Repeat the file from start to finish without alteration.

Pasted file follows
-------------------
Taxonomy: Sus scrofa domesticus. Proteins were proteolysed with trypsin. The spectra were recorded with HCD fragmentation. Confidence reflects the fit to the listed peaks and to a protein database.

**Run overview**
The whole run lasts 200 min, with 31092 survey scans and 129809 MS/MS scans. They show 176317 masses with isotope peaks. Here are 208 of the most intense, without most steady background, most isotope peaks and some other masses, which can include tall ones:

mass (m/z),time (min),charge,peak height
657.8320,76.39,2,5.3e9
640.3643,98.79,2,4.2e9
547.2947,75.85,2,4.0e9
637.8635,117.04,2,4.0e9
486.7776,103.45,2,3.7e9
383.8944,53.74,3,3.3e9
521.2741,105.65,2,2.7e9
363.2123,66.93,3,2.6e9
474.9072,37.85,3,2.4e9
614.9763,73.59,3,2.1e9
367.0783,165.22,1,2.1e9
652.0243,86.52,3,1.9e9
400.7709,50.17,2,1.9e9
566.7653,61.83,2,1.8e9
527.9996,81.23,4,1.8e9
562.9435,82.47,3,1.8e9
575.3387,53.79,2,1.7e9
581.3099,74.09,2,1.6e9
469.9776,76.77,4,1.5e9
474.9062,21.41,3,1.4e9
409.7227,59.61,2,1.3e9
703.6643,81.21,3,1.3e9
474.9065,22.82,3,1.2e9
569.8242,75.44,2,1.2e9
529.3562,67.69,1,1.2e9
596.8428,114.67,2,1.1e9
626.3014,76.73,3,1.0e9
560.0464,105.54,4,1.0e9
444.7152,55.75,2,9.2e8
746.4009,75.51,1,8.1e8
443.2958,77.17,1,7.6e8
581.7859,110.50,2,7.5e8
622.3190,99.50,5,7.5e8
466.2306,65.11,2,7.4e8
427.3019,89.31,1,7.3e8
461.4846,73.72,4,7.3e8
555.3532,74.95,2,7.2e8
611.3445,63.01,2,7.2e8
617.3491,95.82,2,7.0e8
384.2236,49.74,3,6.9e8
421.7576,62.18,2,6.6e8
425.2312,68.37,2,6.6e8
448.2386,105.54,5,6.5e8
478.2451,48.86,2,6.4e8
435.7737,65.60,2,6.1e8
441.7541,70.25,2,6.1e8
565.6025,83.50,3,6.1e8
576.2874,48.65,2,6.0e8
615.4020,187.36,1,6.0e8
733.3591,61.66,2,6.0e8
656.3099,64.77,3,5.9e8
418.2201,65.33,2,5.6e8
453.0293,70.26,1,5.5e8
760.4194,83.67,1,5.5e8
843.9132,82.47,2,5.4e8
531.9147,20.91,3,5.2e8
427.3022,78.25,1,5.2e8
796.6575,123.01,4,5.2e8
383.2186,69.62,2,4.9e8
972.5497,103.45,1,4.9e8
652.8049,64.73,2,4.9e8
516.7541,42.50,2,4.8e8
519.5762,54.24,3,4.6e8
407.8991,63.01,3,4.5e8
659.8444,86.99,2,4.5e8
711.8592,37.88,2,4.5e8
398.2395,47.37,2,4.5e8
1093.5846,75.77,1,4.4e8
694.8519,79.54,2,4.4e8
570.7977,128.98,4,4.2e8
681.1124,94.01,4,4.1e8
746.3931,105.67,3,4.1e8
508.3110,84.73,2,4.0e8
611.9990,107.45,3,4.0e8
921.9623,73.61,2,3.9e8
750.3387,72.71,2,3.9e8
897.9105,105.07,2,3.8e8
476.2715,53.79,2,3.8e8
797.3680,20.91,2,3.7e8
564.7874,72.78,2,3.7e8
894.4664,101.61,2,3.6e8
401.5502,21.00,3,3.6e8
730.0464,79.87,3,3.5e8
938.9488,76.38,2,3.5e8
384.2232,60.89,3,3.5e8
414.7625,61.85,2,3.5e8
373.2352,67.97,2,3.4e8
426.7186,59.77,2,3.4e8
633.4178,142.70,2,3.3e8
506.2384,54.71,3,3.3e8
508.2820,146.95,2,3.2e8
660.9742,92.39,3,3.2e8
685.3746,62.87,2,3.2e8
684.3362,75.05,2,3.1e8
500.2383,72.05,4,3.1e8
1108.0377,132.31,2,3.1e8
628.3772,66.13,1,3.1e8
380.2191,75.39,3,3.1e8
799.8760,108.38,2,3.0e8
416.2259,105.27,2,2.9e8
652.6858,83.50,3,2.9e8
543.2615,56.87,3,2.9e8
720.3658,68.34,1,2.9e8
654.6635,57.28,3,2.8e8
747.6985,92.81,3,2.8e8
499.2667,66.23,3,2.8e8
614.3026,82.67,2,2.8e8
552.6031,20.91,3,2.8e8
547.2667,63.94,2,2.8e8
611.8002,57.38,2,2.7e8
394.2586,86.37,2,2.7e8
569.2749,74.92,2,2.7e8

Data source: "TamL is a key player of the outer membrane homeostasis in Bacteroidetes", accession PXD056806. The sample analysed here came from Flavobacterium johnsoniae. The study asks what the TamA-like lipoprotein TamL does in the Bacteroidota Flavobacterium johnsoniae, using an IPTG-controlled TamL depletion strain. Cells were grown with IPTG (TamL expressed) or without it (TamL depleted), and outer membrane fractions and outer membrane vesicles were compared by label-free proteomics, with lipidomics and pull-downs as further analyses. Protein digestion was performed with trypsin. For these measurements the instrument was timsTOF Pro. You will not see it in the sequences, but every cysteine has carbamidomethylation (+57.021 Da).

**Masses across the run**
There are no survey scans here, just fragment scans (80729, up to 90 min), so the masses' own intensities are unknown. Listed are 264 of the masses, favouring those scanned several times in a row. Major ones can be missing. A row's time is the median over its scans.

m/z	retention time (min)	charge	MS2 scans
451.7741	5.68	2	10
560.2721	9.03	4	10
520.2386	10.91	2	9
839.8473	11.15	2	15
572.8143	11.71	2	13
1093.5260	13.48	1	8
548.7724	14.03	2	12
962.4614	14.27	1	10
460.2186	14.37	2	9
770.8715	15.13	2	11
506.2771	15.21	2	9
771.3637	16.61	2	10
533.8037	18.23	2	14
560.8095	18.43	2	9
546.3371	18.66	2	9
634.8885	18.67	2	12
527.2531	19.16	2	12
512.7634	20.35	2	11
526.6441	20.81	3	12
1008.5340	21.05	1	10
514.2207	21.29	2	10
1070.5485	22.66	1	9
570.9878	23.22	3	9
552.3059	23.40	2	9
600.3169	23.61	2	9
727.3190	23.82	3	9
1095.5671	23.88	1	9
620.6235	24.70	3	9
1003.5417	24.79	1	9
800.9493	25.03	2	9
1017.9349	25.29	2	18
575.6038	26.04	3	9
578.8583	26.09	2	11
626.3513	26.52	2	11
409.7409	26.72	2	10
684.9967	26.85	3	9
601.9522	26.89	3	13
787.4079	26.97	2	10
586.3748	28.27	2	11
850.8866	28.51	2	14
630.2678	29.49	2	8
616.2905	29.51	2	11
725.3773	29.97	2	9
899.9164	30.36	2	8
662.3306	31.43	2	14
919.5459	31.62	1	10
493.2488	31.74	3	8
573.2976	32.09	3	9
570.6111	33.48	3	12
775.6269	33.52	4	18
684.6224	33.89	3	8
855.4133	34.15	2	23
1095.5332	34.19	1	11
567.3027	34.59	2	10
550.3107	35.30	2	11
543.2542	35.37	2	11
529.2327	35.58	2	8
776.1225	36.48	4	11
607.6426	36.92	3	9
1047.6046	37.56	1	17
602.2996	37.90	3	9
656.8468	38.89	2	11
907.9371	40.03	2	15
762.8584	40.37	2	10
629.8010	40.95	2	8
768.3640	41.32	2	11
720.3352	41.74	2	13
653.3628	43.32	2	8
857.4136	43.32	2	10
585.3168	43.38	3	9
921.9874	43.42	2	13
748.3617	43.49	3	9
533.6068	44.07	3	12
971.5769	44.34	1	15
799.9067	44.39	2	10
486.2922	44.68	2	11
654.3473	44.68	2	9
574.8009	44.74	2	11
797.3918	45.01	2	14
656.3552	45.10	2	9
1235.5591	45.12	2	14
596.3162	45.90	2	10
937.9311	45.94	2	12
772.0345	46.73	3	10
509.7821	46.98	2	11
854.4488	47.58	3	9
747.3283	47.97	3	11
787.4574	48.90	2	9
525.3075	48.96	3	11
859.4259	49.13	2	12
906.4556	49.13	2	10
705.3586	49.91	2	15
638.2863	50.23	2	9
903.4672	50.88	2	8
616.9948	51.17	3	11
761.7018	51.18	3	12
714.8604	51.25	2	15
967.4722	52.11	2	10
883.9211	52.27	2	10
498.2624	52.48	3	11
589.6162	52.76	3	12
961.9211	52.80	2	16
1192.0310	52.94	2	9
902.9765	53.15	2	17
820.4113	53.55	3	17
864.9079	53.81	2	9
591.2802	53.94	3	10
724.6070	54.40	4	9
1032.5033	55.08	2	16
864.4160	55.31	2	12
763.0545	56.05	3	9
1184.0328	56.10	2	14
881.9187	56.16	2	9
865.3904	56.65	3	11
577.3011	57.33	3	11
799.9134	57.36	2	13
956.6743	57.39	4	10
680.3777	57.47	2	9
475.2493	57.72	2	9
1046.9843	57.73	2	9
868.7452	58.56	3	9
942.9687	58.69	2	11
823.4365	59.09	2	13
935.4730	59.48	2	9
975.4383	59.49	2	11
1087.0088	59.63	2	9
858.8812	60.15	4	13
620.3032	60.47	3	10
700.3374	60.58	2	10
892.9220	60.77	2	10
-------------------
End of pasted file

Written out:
Taxonomy: Sus scrofa domesticus. Proteins were proteolysed with trypsin. The spectra were recorded with HCD fragmentation. Confidence reflects the fit to the listed peaks and to a protein database.

**Run overview**
The whole run lasts 200 min, with 31092 survey scans and 129809 MS/MS scans. They show 176317 masses with isotope peaks. Here are 208 of the most intense, without most steady background, most isotope peaks and some other masses, which can include tall ones:

mass (m/z),time (min),charge,peak height
657.8320,76.39,2,5.3e9
640.3643,98.79,2,4.2e9
547.2947,75.85,2,4.0e9
637.8635,117.04,2,4.0e9
486.7776,103.45,2,3.7e9
383.8944,53.74,3,3.3e9
521.2741,105.65,2,2.7e9
363.2123,66.93,3,2.6e9
474.9072,37.85,3,2.4e9
614.9763,73.59,3,2.1e9
367.0783,165.22,1,2.1e9
652.0243,86.52,3,1.9e9
400.7709,50.17,2,1.9e9
566.7653,61.83,2,1.8e9
527.9996,81.23,4,1.8e9
562.9435,82.47,3,1.8e9
575.3387,53.79,2,1.7e9
581.3099,74.09,2,1.6e9
469.9776,76.77,4,1.5e9
474.9062,21.41,3,1.4e9
409.7227,59.61,2,1.3e9
703.6643,81.21,3,1.3e9
474.9065,22.82,3,1.2e9
569.8242,75.44,2,1.2e9
529.3562,67.69,1,1.2e9
596.8428,114.67,2,1.1e9
626.3014,76.73,3,1.0e9
560.0464,105.54,4,1.0e9
444.7152,55.75,2,9.2e8
746.4009,75.51,1,8.1e8
443.2958,77.17,1,7.6e8
581.7859,110.50,2,7.5e8
622.3190,99.50,5,7.5e8
466.2306,65.11,2,7.4e8
427.3019,89.31,1,7.3e8
461.4846,73.72,4,7.3e8
555.3532,74.95,2,7.2e8
611.3445,63.01,2,7.2e8
617.3491,95.82,2,7.0e8
384.2236,49.74,3,6.9e8
421.7576,62.18,2,6.6e8
425.2312,68.37,2,6.6e8
448.2386,105.54,5,6.5e8
478.2451,48.86,2,6.4e8
435.7737,65.60,2,6.1e8
441.7541,70.25,2,6.1e8
565.6025,83.50,3,6.1e8
576.2874,48.65,2,6.0e8
615.4020,187.36,1,6.0e8
733.3591,61.66,2,6.0e8
656.3099,64.77,3,5.9e8
418.2201,65.33,2,5.6e8
453.0293,70.26,1,5.5e8
760.4194,83.67,1,5.5e8
843.9132,82.47,2,5.4e8
531.9147,20.91,3,5.2e8
427.3022,78.25,1,5.2e8
796.6575,123.01,4,5.2e8
383.2186,69.62,2,4.9e8
972.5497,103.45,1,4.9e8
652.8049,64.73,2,4.9e8
516.7541,42.50,2,4.8e8
519.5762,54.24,3,4.6e8
407.8991,63.01,3,4.5e8
659.8444,86.99,2,4.5e8
711.8592,37.88,2,4.5e8
398.2395,47.37,2,4.5e8
1093.5846,75.77,1,4.4e8
694.8519,79.54,2,4.4e8
570.7977,128.98,4,4.2e8
681.1124,94.01,4,4.1e8
746.3931,105.67,3,4.1e8
508.3110,84.73,2,4.0e8
611.9990,107.45,3,4.0e8
921.9623,73.61,2,3.9e8
750.3387,72.71,2,3.9e8
897.9105,105.07,2,3.8e8
476.2715,53.79,2,3.8e8
797.3680,20.91,2,3.7e8
564.7874,72.78,2,3.7e8
894.4664,101.61,2,3.6e8
401.5502,21.00,3,3.6e8
730.0464,79.87,3,3.5e8
938.9488,76.38,2,3.5e8
384.2232,60.89,3,3.5e8
414.7625,61.85,2,3.5e8
373.2352,67.97,2,3.4e8
426.7186,59.77,2,3.4e8
633.4178,142.70,2,3.3e8
506.2384,54.71,3,3.3e8
508.2820,146.95,2,3.2e8
660.9742,92.39,3,3.2e8
685.3746,62.87,2,3.2e8
684.3362,75.05,2,3.1e8
500.2383,72.05,4,3.1e8
1108.0377,132.31,2,3.1e8
628.3772,66.13,1,3.1e8
380.2191,75.39,3,3.1e8
799.8760,108.38,2,3.0e8
416.2259,105.27,2,2.9e8
652.6858,83.50,3,2.9e8
543.2615,56.87,3,2.9e8
720.3658,68.34,1,2.9e8
654.6635,57.28,3,2.8e8
747.6985,92.81,3,2.8e8
499.2667,66.23,3,2.8e8
614.3026,82.67,2,2.8e8
552.6031,20.91,3,2.8e8
547.2667,63.94,2,2.8e8
611.8002,57.38,2,2.7e8
394.2586,86.37,2,2.7e8
569.2749,74.92,2,2.7e8

Data source: "TamL is a key player of the outer membrane homeostasis in Bacteroidetes", accession PXD056806. The sample analysed here came from Flavobacterium johnsoniae. The study asks what the TamA-like lipoprotein TamL does in the Bacteroidota Flavobacterium johnsoniae, using an IPTG-controlled TamL depletion strain. Cells were grown with IPTG (TamL expressed) or without it (TamL depleted), and outer membrane fractions and outer membrane vesicles were compared by label-free proteomics, with lipidomics and pull-downs as further analyses. Protein digestion was performed with trypsin. For these measurements the instrument was timsTOF Pro. You will not see it in the sequences, but every cysteine has carbamidomethylation (+57.021 Da).

**Masses across the run**
There are no survey scans here, just fragment scans (80729, up to 90 min), so the masses' own intensities are unknown. Listed are 264 of the masses, favouring those scanned several times in a row. Major ones can be missing. A row's time is the median over its scans.

m/z	retention time (min)	charge	MS2 scans
451.7741	5.68	2	10
560.2721	9.03	4	10
520.2386	10.91	2	9
839.8473	11.15	2	15
572.8143	11.71	2	13
1093.5260	13.48	1	8
548.7724	14.03	2	12
962.4614	14.27	1	10
460.2186	14.37	2	9
770.8715	15.13	2	11
506.2771	15.21	2	9
771.3637	16.61	2	10
533.8037	18.23	2	14
560.8095	18.43	2	9
546.3371	18.66	2	9
634.8885	18.67	2	12
527.2531	19.16	2	12
512.7634	20.35	2	11
526.6441	20.81	3	12
1008.5340	21.05	1	10
514.2207	21.29	2	10
1070.5485	22.66	1	9
570.9878	23.22	3	9
552.3059	23.40	2	9
600.3169	23.61	2	9
727.3190	23.82	3	9
1095.5671	23.88	1	9
620.6235	24.70	3	9
1003.5417	24.79	1	9
800.9493	25.03	2	9
1017.9349	25.29	2	18
575.6038	26.04	3	9
578.8583	26.09	2	11
626.3513	26.52	2	11
409.7409	26.72	2	10
684.9967	26.85	3	9
601.9522	26.89	3	13
787.4079	26.97	2	10
586.3748	28.27	2	11
850.8866	28.51	2	14
630.2678	29.49	2	8
616.2905	29.51	2	11
725.3773	29.97	2	9
899.9164	30.36	2	8
662.3306	31.43	2	14
919.5459	31.62	1	10
493.2488	31.74	3	8
573.2976	32.09	3	9
570.6111	33.48	3	12
775.6269	33.52	4	18
684.6224	33.89	3	8
855.4133	34.15	2	23
1095.5332	34.19	1	11
567.3027	34.59	2	10
550.3107	35.30	2	11
543.2542	35.37	2	11
529.2327	35.58	2	8
776.1225	36.48	4	11
607.6426	36.92	3	9
1047.6046	37.56	1	17
602.2996	37.90	3	9
656.8468	38.89	2	11
907.9371	40.03	2	15
762.8584	40.37	2	10
629.8010	40.95	2	8
768.3640	41.32	2	11
720.3352	41.74	2	13
653.3628	43.32	2	8
857.4136	43.32	2	10
585.3168	43.38	3	9
921.9874	43.42	2	13
748.3617	43.49	3	9
533.6068	44.07	3	12
971.5769	44.34	1	15
799.9067	44.39	2	10
486.2922	44.68	2	11
654.3473	44.68	2	9
574.8009	44.74	2	11
797.3918	45.01	2	14
656.3552	45.10	2	9
1235.5591	45.12	2	14
596.3162	45.90	2	10
937.9311	45.94	2	12
772.0345	46.73	3	10
509.7821	46.98	2	11
854.4488	47.58	3	9
747.3283	47.97	3	11
787.4574	48.90	2	9
525.3075	48.96	3	11
859.4259	49.13	2	12
906.4556	49.13	2	10
705.3586	49.91	2	15
638.2863	50.23	2	9
903.4672	50.88	2	8
616.9948	51.17	3	11
761.7018	51.18	3	12
714.8604	51.25	2	15
967.4722	52.11	2	10
883.9211	52.27	2	10
498.2624	52.48	3	11
589.6162	52.76	3	12
961.9211	52.80	2	16
1192.0310	52.94	2	9
902.9765	53.15	2	17
820.4113	53.55	3	17
864.9079	53.81	2	9
591.2802	53.94	3	10
724.6070	54.40	4	9
1032.5033	55.08	2	16
864.4160	55.31	2	12
763.0545	56.05	3	9
1184.0328	56.10	2	14
881.9187	56.16	2	9
865.3904	56.65	3	11
577.3011	57.33	3	11
799.9134	57.36	2	13
956.6743	57.39	4	10
680.3777	57.47	2	9
475.2493	57.72	2	9
1046.9843	57.73	2	9
868.7452	58.56	3	9
942.9687	58.69	2	11
823.4365	59.09	2	13
935.4730	59.48	2	9
975.4383	59.49	2	11
1087.0088	59.63	2	9
858.8812	60.15	4	13
620.3032	60.47	3	10
700.3374	60.58	2	10
892.9220	60.77	2	10